BBC published a not so flattering article regarding ancient Greek legends. The article’s author, Armand d’Angour, associate professor of classics at the University of Oxford, raises a series of questions and attempts to clarify if all of the ancient Greek legends are actually true or if they are myths, a figment of Greeks’ colorful imagination. The article seems as an unsuccessful attempt to devalue the significance of Greek culture and the contribution of ancient Greeks to modern civilization.
“What was the origin of some of these ideas?” wonders d’Angour, who gave his own interpretation to some of these questions.
“Was there ever really a Trojan Horse?”
According to the writer, even though archaeologists have proven that Troy was indeed burnt down, there is no significant evidence regarding the existence of the wooden horse that Greeks used to hide and pass the city gates. It was probably an “imaginative fable, perhaps inspired by the way ancient siege-engines were clothed with damp horse-hides to stop them being set alight by fire arrows.”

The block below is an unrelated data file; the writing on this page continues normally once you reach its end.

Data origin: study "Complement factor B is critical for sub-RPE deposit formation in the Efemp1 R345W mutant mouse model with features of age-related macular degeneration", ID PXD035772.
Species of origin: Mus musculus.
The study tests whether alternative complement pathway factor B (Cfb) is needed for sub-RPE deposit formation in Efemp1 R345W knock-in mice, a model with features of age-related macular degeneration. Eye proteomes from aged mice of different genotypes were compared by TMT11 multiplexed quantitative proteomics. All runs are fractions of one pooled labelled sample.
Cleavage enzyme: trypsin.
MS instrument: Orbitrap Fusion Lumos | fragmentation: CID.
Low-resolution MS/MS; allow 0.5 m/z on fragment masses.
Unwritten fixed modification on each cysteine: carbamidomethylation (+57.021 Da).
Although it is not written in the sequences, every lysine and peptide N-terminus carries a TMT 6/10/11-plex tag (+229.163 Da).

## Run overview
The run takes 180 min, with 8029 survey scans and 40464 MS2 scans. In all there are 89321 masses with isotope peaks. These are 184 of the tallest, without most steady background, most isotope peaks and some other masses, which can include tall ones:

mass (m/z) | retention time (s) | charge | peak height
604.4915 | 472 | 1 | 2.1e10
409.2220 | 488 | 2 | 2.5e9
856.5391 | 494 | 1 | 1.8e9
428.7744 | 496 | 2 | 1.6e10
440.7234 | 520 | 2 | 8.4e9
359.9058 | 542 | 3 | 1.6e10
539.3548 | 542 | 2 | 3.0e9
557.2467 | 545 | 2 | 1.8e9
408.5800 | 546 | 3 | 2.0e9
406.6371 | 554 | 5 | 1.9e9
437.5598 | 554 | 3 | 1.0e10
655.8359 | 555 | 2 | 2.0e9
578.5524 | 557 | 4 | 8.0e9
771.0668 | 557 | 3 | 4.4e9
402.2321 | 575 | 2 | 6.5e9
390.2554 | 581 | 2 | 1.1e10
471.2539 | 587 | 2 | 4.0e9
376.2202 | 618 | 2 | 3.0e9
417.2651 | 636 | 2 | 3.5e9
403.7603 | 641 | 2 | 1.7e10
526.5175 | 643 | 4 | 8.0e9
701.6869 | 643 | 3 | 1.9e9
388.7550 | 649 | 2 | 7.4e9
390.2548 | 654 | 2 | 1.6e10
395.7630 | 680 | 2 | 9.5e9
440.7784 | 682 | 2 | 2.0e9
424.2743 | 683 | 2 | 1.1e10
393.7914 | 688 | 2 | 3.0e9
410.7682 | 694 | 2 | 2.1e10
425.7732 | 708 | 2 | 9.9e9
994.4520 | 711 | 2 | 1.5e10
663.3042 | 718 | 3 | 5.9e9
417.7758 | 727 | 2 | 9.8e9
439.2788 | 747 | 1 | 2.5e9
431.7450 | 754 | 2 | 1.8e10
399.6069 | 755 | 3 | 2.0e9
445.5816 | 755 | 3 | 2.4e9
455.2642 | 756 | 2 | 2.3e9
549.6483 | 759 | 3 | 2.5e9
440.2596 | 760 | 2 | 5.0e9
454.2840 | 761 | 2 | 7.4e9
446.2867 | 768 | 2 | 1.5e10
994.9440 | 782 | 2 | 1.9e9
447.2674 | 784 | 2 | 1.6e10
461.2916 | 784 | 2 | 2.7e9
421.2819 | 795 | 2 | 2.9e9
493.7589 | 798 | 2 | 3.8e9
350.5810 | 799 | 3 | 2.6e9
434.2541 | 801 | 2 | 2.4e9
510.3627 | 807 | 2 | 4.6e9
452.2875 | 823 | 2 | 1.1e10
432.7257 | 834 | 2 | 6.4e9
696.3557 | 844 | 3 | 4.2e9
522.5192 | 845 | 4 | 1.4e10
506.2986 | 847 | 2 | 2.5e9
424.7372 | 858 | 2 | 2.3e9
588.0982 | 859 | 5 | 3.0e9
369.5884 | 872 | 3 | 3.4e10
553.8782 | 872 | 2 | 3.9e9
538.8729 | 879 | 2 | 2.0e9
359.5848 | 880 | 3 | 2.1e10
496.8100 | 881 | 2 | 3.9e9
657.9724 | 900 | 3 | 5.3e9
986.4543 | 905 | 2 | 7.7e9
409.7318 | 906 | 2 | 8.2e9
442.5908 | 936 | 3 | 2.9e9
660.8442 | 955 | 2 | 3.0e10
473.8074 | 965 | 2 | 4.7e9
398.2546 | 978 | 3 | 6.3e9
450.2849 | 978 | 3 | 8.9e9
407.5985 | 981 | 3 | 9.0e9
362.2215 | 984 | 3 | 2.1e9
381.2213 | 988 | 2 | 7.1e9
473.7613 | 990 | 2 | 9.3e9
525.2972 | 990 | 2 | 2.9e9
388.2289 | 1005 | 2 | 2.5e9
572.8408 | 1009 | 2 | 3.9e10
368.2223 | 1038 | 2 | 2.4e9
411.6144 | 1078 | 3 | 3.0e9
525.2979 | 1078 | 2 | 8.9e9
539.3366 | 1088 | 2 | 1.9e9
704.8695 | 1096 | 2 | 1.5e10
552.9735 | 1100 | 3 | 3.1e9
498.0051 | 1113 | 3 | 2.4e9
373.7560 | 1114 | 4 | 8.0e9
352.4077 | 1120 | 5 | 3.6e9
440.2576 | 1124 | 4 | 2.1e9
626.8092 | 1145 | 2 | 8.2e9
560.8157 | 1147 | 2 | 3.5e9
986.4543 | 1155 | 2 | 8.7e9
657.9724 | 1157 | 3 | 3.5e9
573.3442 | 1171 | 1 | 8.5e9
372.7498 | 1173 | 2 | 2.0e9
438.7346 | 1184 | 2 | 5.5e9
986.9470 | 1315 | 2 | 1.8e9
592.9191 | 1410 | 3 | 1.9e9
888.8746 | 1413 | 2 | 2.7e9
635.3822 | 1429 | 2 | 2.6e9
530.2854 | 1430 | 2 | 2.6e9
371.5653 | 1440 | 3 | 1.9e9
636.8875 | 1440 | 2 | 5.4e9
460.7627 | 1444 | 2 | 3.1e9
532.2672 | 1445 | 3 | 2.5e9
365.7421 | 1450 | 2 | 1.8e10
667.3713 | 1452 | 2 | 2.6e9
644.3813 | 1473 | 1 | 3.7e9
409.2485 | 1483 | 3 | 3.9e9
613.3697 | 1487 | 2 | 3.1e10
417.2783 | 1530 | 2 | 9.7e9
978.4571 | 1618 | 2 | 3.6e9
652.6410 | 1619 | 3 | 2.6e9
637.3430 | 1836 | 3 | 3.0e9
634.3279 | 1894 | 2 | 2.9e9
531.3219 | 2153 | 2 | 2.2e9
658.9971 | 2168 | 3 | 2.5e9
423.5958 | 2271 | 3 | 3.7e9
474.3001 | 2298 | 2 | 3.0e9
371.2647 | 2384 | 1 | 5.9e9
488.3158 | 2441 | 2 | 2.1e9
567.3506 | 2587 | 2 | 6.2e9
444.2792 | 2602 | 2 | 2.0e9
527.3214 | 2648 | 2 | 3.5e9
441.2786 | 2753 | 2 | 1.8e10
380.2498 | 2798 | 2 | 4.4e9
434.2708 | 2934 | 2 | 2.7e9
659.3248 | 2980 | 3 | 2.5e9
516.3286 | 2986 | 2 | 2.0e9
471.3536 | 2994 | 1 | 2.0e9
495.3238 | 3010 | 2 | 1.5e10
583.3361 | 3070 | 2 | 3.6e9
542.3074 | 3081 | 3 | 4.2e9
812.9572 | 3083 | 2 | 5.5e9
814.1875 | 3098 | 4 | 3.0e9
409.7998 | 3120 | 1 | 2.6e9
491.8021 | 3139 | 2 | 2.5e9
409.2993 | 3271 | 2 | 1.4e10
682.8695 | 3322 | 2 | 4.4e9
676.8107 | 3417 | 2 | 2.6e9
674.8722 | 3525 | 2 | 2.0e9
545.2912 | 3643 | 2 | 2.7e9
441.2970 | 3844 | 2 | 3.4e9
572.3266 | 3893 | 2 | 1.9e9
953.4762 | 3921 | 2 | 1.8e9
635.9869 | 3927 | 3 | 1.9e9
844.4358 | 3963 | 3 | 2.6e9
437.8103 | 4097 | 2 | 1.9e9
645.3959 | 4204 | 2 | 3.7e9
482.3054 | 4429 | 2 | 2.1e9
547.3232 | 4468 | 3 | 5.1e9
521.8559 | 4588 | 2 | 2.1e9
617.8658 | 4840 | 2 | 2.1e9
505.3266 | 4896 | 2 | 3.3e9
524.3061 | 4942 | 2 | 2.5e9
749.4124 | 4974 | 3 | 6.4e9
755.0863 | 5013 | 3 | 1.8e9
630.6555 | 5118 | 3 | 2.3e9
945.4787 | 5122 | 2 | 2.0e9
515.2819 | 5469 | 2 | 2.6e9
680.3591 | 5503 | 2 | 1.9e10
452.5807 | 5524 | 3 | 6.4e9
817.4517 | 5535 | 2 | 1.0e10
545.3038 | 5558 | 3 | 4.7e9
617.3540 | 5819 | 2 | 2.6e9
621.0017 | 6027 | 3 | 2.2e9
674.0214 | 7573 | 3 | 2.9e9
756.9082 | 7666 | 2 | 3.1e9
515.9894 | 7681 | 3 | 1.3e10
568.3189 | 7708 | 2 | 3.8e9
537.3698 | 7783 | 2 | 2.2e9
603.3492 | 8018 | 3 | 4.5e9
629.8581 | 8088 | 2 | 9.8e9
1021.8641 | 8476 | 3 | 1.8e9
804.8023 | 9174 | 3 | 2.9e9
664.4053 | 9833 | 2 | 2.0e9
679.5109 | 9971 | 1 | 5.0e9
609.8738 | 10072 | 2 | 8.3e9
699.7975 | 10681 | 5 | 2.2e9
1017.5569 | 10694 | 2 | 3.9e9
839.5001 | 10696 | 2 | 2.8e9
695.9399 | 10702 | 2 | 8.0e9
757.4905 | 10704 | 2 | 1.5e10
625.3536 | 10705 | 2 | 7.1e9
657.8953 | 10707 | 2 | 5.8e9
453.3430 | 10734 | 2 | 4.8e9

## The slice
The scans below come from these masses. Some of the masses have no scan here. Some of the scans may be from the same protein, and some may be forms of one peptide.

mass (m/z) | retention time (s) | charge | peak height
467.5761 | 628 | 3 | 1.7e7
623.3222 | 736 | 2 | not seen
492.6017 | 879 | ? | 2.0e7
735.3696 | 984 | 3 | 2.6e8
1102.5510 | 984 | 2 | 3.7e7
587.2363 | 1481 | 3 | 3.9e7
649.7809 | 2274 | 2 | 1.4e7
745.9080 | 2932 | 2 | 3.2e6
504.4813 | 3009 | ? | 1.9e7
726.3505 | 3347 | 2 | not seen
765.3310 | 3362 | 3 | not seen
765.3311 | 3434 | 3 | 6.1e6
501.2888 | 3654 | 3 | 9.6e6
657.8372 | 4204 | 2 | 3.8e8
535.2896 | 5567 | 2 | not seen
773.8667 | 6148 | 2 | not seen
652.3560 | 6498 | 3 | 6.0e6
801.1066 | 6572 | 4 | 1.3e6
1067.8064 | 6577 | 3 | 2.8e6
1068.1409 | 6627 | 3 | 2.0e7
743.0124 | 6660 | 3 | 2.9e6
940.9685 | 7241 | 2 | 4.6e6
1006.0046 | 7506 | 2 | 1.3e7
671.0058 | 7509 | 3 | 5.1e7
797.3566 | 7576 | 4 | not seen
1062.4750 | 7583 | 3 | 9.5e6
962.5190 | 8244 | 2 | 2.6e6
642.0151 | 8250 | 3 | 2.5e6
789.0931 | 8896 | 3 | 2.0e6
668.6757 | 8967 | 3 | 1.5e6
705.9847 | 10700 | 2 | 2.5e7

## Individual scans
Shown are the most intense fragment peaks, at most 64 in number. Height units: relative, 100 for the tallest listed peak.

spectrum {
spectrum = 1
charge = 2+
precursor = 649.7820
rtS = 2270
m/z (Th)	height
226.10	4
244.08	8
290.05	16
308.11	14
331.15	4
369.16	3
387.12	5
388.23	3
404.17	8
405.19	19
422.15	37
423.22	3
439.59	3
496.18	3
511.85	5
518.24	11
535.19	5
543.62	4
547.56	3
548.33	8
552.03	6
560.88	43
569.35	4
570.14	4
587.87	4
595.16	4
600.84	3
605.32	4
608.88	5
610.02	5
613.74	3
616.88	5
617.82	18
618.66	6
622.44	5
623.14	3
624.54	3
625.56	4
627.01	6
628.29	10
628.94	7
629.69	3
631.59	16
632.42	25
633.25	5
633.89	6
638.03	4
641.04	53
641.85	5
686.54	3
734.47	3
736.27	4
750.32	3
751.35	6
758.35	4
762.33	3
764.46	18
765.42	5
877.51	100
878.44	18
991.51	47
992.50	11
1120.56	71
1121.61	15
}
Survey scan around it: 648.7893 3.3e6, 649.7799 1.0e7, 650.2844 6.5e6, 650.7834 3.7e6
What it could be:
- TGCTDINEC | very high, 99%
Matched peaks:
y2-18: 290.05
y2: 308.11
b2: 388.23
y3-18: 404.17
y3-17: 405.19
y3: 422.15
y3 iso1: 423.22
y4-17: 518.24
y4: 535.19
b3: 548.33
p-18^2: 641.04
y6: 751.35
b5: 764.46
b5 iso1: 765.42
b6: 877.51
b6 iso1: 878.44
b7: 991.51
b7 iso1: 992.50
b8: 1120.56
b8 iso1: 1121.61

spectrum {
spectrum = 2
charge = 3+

“Homer is one of the great poets of ancient Greek legends. Did he actually exist?”
The article claims that Homer may in fact have never existed. His greatest works, Iliad and Odyssey were both composed orally under his name, but even though ancient Greeks were certain that he was the one who recited them, there is no actual way of knowing if that was the case.
“Did Pythagoras invent the Pythagorean theorem? Or did he copy his study from someone else?”
Even though schoolchildren around the world are taught the Pythagorean theorem during math class, d’Angour believes that the Babylonians had been using the theorem for centuries before Pythagoras even mentioned it.
“Was Alexander the Great really that great?”
Alexander may have been given the title “Great” but according to the article his character was far from that. In fact, the Oxford professor claims that he was a heavy drinker, a megalomaniac, paranoid, short man with a “rasping voice and impulsive temper” which even led him to kill one of his closest associates, Cleitus.
The full article can be found here.